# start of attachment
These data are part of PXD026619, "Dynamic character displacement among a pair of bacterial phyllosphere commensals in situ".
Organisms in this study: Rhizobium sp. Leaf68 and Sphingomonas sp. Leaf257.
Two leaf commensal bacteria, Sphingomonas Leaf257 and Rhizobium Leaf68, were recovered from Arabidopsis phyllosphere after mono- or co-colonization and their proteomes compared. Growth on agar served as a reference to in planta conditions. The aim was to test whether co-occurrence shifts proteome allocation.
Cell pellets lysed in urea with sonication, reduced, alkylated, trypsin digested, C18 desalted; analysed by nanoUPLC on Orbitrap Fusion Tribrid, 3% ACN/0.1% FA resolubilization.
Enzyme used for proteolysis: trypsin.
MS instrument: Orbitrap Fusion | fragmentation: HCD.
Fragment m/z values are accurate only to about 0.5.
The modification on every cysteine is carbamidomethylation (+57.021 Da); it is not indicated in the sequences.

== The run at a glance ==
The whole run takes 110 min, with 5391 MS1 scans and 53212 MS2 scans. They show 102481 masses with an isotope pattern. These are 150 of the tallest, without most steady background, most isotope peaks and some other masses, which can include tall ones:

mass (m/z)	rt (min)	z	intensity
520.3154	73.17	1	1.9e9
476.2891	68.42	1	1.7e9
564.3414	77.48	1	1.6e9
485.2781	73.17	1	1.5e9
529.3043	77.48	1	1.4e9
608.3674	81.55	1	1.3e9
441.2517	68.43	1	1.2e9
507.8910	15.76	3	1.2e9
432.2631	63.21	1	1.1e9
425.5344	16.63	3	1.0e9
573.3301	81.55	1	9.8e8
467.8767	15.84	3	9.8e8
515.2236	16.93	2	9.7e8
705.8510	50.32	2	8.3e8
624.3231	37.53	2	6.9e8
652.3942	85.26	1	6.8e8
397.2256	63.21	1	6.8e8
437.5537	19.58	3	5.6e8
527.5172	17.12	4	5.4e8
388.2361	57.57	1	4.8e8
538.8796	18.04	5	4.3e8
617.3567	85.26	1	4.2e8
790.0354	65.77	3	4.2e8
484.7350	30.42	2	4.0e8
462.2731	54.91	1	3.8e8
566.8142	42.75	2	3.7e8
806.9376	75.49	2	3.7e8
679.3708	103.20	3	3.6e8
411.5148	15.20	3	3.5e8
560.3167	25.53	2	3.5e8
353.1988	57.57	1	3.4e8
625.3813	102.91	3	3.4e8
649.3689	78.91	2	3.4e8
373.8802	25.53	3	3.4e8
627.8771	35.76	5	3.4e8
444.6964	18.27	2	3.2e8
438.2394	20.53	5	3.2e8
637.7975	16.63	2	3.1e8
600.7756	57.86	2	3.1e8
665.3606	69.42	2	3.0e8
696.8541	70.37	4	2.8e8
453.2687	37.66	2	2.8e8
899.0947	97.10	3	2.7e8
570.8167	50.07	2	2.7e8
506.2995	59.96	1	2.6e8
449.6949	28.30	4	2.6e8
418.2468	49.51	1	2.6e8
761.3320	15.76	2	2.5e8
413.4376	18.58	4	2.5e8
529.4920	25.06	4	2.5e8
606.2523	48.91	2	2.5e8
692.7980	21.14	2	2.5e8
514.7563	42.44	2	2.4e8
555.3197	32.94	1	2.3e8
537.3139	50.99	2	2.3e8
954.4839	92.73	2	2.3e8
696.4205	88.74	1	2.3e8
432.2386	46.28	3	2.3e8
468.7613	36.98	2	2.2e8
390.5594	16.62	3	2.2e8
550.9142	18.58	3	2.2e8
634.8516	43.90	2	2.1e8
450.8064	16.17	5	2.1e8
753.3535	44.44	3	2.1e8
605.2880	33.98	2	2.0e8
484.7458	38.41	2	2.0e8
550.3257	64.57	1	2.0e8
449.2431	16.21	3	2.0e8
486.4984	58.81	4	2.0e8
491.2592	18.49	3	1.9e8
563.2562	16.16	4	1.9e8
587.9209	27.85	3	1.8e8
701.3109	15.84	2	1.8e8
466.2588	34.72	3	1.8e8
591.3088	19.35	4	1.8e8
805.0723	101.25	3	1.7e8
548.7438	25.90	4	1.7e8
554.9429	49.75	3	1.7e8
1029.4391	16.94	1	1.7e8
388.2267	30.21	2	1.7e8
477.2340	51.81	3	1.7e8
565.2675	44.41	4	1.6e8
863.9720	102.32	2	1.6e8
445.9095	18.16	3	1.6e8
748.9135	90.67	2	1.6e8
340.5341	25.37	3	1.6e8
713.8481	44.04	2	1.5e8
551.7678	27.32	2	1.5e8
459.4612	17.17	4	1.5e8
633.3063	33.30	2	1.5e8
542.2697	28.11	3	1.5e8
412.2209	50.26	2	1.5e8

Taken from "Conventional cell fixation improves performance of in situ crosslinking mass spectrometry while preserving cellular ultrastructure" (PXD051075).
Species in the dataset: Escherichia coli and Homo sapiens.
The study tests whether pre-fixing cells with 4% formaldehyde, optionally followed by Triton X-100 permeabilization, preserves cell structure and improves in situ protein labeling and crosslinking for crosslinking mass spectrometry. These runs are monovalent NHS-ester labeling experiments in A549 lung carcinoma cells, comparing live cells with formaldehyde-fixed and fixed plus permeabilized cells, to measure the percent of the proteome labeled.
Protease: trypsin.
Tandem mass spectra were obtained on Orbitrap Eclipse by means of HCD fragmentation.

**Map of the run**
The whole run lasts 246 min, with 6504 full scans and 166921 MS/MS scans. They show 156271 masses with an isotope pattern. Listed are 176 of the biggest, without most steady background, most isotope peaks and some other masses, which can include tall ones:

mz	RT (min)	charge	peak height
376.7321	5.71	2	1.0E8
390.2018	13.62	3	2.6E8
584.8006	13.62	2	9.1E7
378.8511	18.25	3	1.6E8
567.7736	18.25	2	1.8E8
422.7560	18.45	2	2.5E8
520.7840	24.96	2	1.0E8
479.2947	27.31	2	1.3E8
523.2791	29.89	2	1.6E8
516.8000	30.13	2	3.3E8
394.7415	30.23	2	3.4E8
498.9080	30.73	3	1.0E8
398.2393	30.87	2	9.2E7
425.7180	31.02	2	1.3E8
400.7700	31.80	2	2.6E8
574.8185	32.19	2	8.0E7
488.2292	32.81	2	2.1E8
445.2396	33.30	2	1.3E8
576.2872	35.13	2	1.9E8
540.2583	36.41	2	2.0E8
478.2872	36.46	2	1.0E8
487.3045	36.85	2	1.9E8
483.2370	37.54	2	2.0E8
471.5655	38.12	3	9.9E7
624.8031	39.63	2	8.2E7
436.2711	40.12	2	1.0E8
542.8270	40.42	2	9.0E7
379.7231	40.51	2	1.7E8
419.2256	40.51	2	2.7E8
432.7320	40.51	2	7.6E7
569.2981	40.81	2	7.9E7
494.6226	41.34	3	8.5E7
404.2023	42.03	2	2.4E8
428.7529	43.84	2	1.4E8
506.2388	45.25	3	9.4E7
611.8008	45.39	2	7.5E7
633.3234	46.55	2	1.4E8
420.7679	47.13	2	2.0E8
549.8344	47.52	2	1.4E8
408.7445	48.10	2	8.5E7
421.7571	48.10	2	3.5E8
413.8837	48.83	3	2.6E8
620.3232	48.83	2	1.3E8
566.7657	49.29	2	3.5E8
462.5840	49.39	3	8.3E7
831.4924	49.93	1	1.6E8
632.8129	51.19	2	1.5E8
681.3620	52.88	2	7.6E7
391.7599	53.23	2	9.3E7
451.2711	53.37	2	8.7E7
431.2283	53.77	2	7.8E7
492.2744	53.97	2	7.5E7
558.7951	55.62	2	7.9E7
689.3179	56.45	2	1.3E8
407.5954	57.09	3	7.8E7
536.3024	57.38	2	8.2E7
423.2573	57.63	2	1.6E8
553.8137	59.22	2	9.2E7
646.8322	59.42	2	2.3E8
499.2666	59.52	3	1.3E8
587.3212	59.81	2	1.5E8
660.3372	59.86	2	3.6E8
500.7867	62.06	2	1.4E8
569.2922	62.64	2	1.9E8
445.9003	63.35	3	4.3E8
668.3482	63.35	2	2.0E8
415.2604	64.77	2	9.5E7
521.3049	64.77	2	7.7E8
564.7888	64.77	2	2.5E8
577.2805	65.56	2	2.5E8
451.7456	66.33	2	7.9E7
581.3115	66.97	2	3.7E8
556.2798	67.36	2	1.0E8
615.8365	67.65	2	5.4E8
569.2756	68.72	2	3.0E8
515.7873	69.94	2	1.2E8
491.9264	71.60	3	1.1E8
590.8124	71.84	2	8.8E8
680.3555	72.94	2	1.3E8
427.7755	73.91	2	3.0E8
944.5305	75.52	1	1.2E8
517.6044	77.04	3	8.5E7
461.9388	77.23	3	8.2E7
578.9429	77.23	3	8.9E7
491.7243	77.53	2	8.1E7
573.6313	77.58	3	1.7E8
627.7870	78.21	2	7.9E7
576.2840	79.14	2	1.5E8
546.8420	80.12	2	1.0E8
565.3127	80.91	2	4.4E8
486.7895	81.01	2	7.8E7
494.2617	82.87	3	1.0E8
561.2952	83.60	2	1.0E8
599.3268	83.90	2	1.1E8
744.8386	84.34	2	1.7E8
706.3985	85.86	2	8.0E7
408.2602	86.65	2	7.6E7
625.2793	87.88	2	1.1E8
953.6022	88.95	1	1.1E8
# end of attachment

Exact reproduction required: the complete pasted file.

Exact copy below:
These data are part of PXD026619, "Dynamic character displacement among a pair of bacterial phyllosphere commensals in situ".
Organisms in this study: Rhizobium sp. Leaf68 and Sphingomonas sp. Leaf257.
Two leaf commensal bacteria, Sphingomonas Leaf257 and Rhizobium Leaf68, were recovered from Arabidopsis phyllosphere after mono- or co-colonization and their proteomes compared. Growth on agar served as a reference to in planta conditions. The aim was to test whether co-occurrence shifts proteome allocation.
Cell pellets lysed in urea with sonication, reduced, alkylated, trypsin digested, C18 desalted; analysed by nanoUPLC on Orbitrap Fusion Tribrid, 3% ACN/0.1% FA resolubilization.
Enzyme used for proteolysis: trypsin.
MS instrument: Orbitrap Fusion | fragmentation: HCD.
Fragment m/z values are accurate only to about 0.5.
The modification on every cysteine is carbamidomethylation (+57.021 Da); it is not indicated in the sequences.

== The run at a glance ==
The whole run takes 110 min, with 5391 MS1 scans and 53212 MS2 scans. They show 102481 masses with an isotope pattern. These are 150 of the tallest, without most steady background, most isotope peaks and some other masses, which can include tall ones:

mass (m/z)	rt (min)	z	intensity
520.3154	73.17	1	1.9e9
476.2891	68.42	1	1.7e9
564.3414	77.48	1	1.6e9
485.2781	73.17	1	1.5e9
529.3043	77.48	1	1.4e9
608.3674	81.55	1	1.3e9
441.2517	68.43	1	1.2e9
507.8910	15.76	3	1.2e9
432.2631	63.21	1	1.1e9
425.5344	16.63	3	1.0e9
573.3301	81.55	1	9.8e8
467.8767	15.84	3	9.8e8
515.2236	16.93	2	9.7e8
705.8510	50.32	2	8.3e8
624.3231	37.53	2	6.9e8
652.3942	85.26	1	6.8e8
397.2256	63.21	1	6.8e8
437.5537	19.58	3	5.6e8
527.5172	17.12	4	5.4e8
388.2361	57.57	1	4.8e8
538.8796	18.04	5	4.3e8
617.3567	85.26	1	4.2e8
790.0354	65.77	3	4.2e8
484.7350	30.42	2	4.0e8
462.2731	54.91	1	3.8e8
566.8142	42.75	2	3.7e8
806.9376	75.49	2	3.7e8
679.3708	103.20	3	3.6e8
411.5148	15.20	3	3.5e8
560.3167	25.53	2	3.5e8
353.1988	57.57	1	3.4e8
625.3813	102.91	3	3.4e8
649.3689	78.91	2	3.4e8
373.8802	25.53	3	3.4e8
627.8771	35.76	5	3.4e8
444.6964	18.27	2	3.2e8
438.2394	20.53	5	3.2e8
637.7975	16.63	2	3.1e8
600.7756	57.86	2	3.1e8
665.3606	69.42	2	3.0e8
696.8541	70.37	4	2.8e8
453.2687	37.66	2	2.8e8
899.0947	97.10	3	2.7e8
570.8167	50.07	2	2.7e8
506.2995	59.96	1	2.6e8
449.6949	28.30	4	2.6e8
418.2468	49.51	1	2.6e8
761.3320	15.76	2	2.5e8
413.4376	18.58	4	2.5e8
529.4920	25.06	4	2.5e8
606.2523	48.91	2	2.5e8
692.7980	21.14	2	2.5e8
514.7563	42.44	2	2.4e8
555.3197	32.94	1	2.3e8
537.3139	50.99	2	2.3e8
954.4839	92.73	2	2.3e8
696.4205	88.74	1	2.3e8
432.2386	46.28	3	2.3e8
468.7613	36.98	2	2.2e8
390.5594	16.62	3	2.2e8
550.9142	18.58	3	2.2e8
634.8516	43.90	2	2.1e8
450.8064	16.17	5	2.1e8
753.3535	44.44	3	2.1e8
605.2880	33.98	2	2.0e8
484.7458	38.41	2	2.0e8
550.3257	64.57	1	2.0e8
449.2431	16.21	3	2.0e8
486.4984	58.81	4	2.0e8
491.2592	18.49	3	1.9e8
563.2562	16.16	4	1.9e8
587.9209	27.85	3	1.8e8
701.3109	15.84	2	1.8e8
466.2588	34.72	3	1.8e8
591.3088	19.35	4	1.8e8
805.0723	101.25	3	1.7e8
548.7438	25.90	4	1.7e8
554.9429	49.75	3	1.7e8
1029.4391	16.94	1	1.7e8
388.2267	30.21	2	1.7e8
477.2340	51.81	3	1.7e8
565.2675	44.41	4	1.6e8
863.9720	102.32	2	1.6e8
445.9095	18.16	3	1.6e8
748.9135	90.67	2	1.6e8
340.5341	25.37	3	1.6e8
713.8481	44.04	2	1.5e8
551.7678	27.32	2	1.5e8
459.4612	17.17	4	1.5e8
633.3063	33.30	2	1.5e8
542.2697	28.11	3	1.5e8
412.2209	50.26	2	1.5e8

Taken from "Conventional cell fixation improves performance of in situ crosslinking mass spectrometry while preserving cellular ultrastructure" (PXD051075).
Species in the dataset: Escherichia coli and Homo sapiens.
The study tests whether pre-fixing cells with 4% formaldehyde, optionally followed by Triton X-100 permeabilization, preserves cell structure and improves in situ protein labeling and crosslinking for crosslinking mass spectrometry. These runs are monovalent NHS-ester labeling experiments in A549 lung carcinoma cells, comparing live cells with formaldehyde-fixed and fixed plus permeabilized cells, to measure the percent of the proteome labeled.
Protease: trypsin.
Tandem mass spectra were obtained on Orbitrap Eclipse by means of HCD fragmentation.

**Map of the run**
The whole run lasts 246 min, with 6504 full scans and 166921 MS/MS scans. They show 156271 masses with an isotope pattern. Listed are 176 of the biggest, without most steady background, most isotope peaks and some other masses, which can include tall ones:

mz	RT (min)	charge	peak height
376.7321	5.71	2	1.0E8
390.2018	13.62	3	2.6E8
584.8006	13.62	2	9.1E7
378.8511	18.25	3	1.6E8
567.7736	18.25	2	1.8E8
422.7560	18.45	2	2.5E8
520.7840	24.96	2	1.0E8
479.2947	27.31	2	1.3E8
523.2791	29.89	2	1.6E8
516.8000	30.13	2	3.3E8
394.7415	30.23	2	3.4E8
498.9080	30.73	3	1.0E8
398.2393	30.87	2	9.2E7
425.7180	31.02	2	1.3E8
400.7700	31.80	2	2.6E8
574.8185	32.19	2	8.0E7
488.2292	32.81	2	2.1E8
445.2396	33.30	2	1.3E8
576.2872	35.13	2	1.9E8
540.2583	36.41	2	2.0E8
478.2872	36.46	2	1.0E8
487.3045	36.85	2	1.9E8
483.2370	37.54	2	2.0E8
471.5655	38.12	3	9.9E7
624.8031	39.63	2	8.2E7
436.2711	40.12	2	1.0E8
542.8270	40.42	2	9.0E7
379.7231	40.51	2	1.7E8
419.2256	40.51	2	2.7E8
432.7320	40.51	2	7.6E7
569.2981	40.81	2	7.9E7
494.6226	41.34	3	8.5E7
404.2023	42.03	2	2.4E8
428.7529	43.84	2	1.4E8
506.2388	45.25	3	9.4E7
611.8008	45.39	2	7.5E7
633.3234	46.55	2	1.4E8
420.7679	47.13	2	2.0E8
549.8344	47.52	2	1.4E8
408.7445	48.10	2	8.5E7
421.7571	48.10	2	3.5E8
413.8837	48.83	3	2.6E8
620.3232	48.83	2	1.3E8
566.7657	49.29	2	3.5E8
462.5840	49.39	3	8.3E7
831.4924	49.93	1	1.6E8
632.8129	51.19	2	1.5E8
681.3620	52.88	2	7.6E7
391.7599	53.23	2	9.3E7
451.2711	53.37	2	8.7E7
431.2283	53.77	2	7.8E7
492.2744	53.97	2	7.5E7
558.7951	55.62	2	7.9E7
689.3179	56.45	2	1.3E8
407.5954	57.09	3	7.8E7
536.3024	57.38	2	8.2E7
423.2573	57.63	2	1.6E8
553.8137	59.22	2	9.2E7
646.8322	59.42	2	2.3E8
499.2666	59.52	3	1.3E8
587.3212	59.81	2	1.5E8
660.3372	59.86	2	3.6E8
500.7867	62.06	2	1.4E8
569.2922	62.64	2	1.9E8
445.9003	63.35	3	4.3E8
668.3482	63.35	2	2.0E8
415.2604	64.77	2	9.5E7
521.3049	64.77	2	7.7E8
564.7888	64.77	2	2.5E8
577.2805	65.56	2	2.5E8
451.7456	66.33	2	7.9E7
581.3115	66.97	2	3.7E8
556.2798	67.36	2	1.0E8
615.8365	67.65	2	5.4E8
569.2756	68.72	2	3.0E8
515.7873	69.94	2	1.2E8
491.9264	71.60	3	1.1E8
590.8124	71.84	2	8.8E8
680.3555	72.94	2	1.3E8
427.7755	73.91	2	3.0E8
944.5305	75.52	1	1.2E8
517.6044	77.04	3	8.5E7
461.9388	77.23	3	8.2E7
578.9429	77.23	3	8.9E7
491.7243	77.53	2	8.1E7
573.6313	77.58	3	1.7E8
627.7870	78.21	2	7.9E7
576.2840	79.14	2	1.5E8
546.8420	80.12	2	1.0E8
565.3127	80.91	2	4.4E8
486.7895	81.01	2	7.8E7
494.2617	82.87	3	1.0E8
561.2952	83.60	2	1.0E8
599.3268	83.90	2	1.1E8
744.8386	84.34	2	1.7E8
706.3985	85.86	2	8.0E7
408.2602	86.65	2	7.6E7
625.2793	87.88	2	1.1E8
953.6022	88.95	1	1.1E8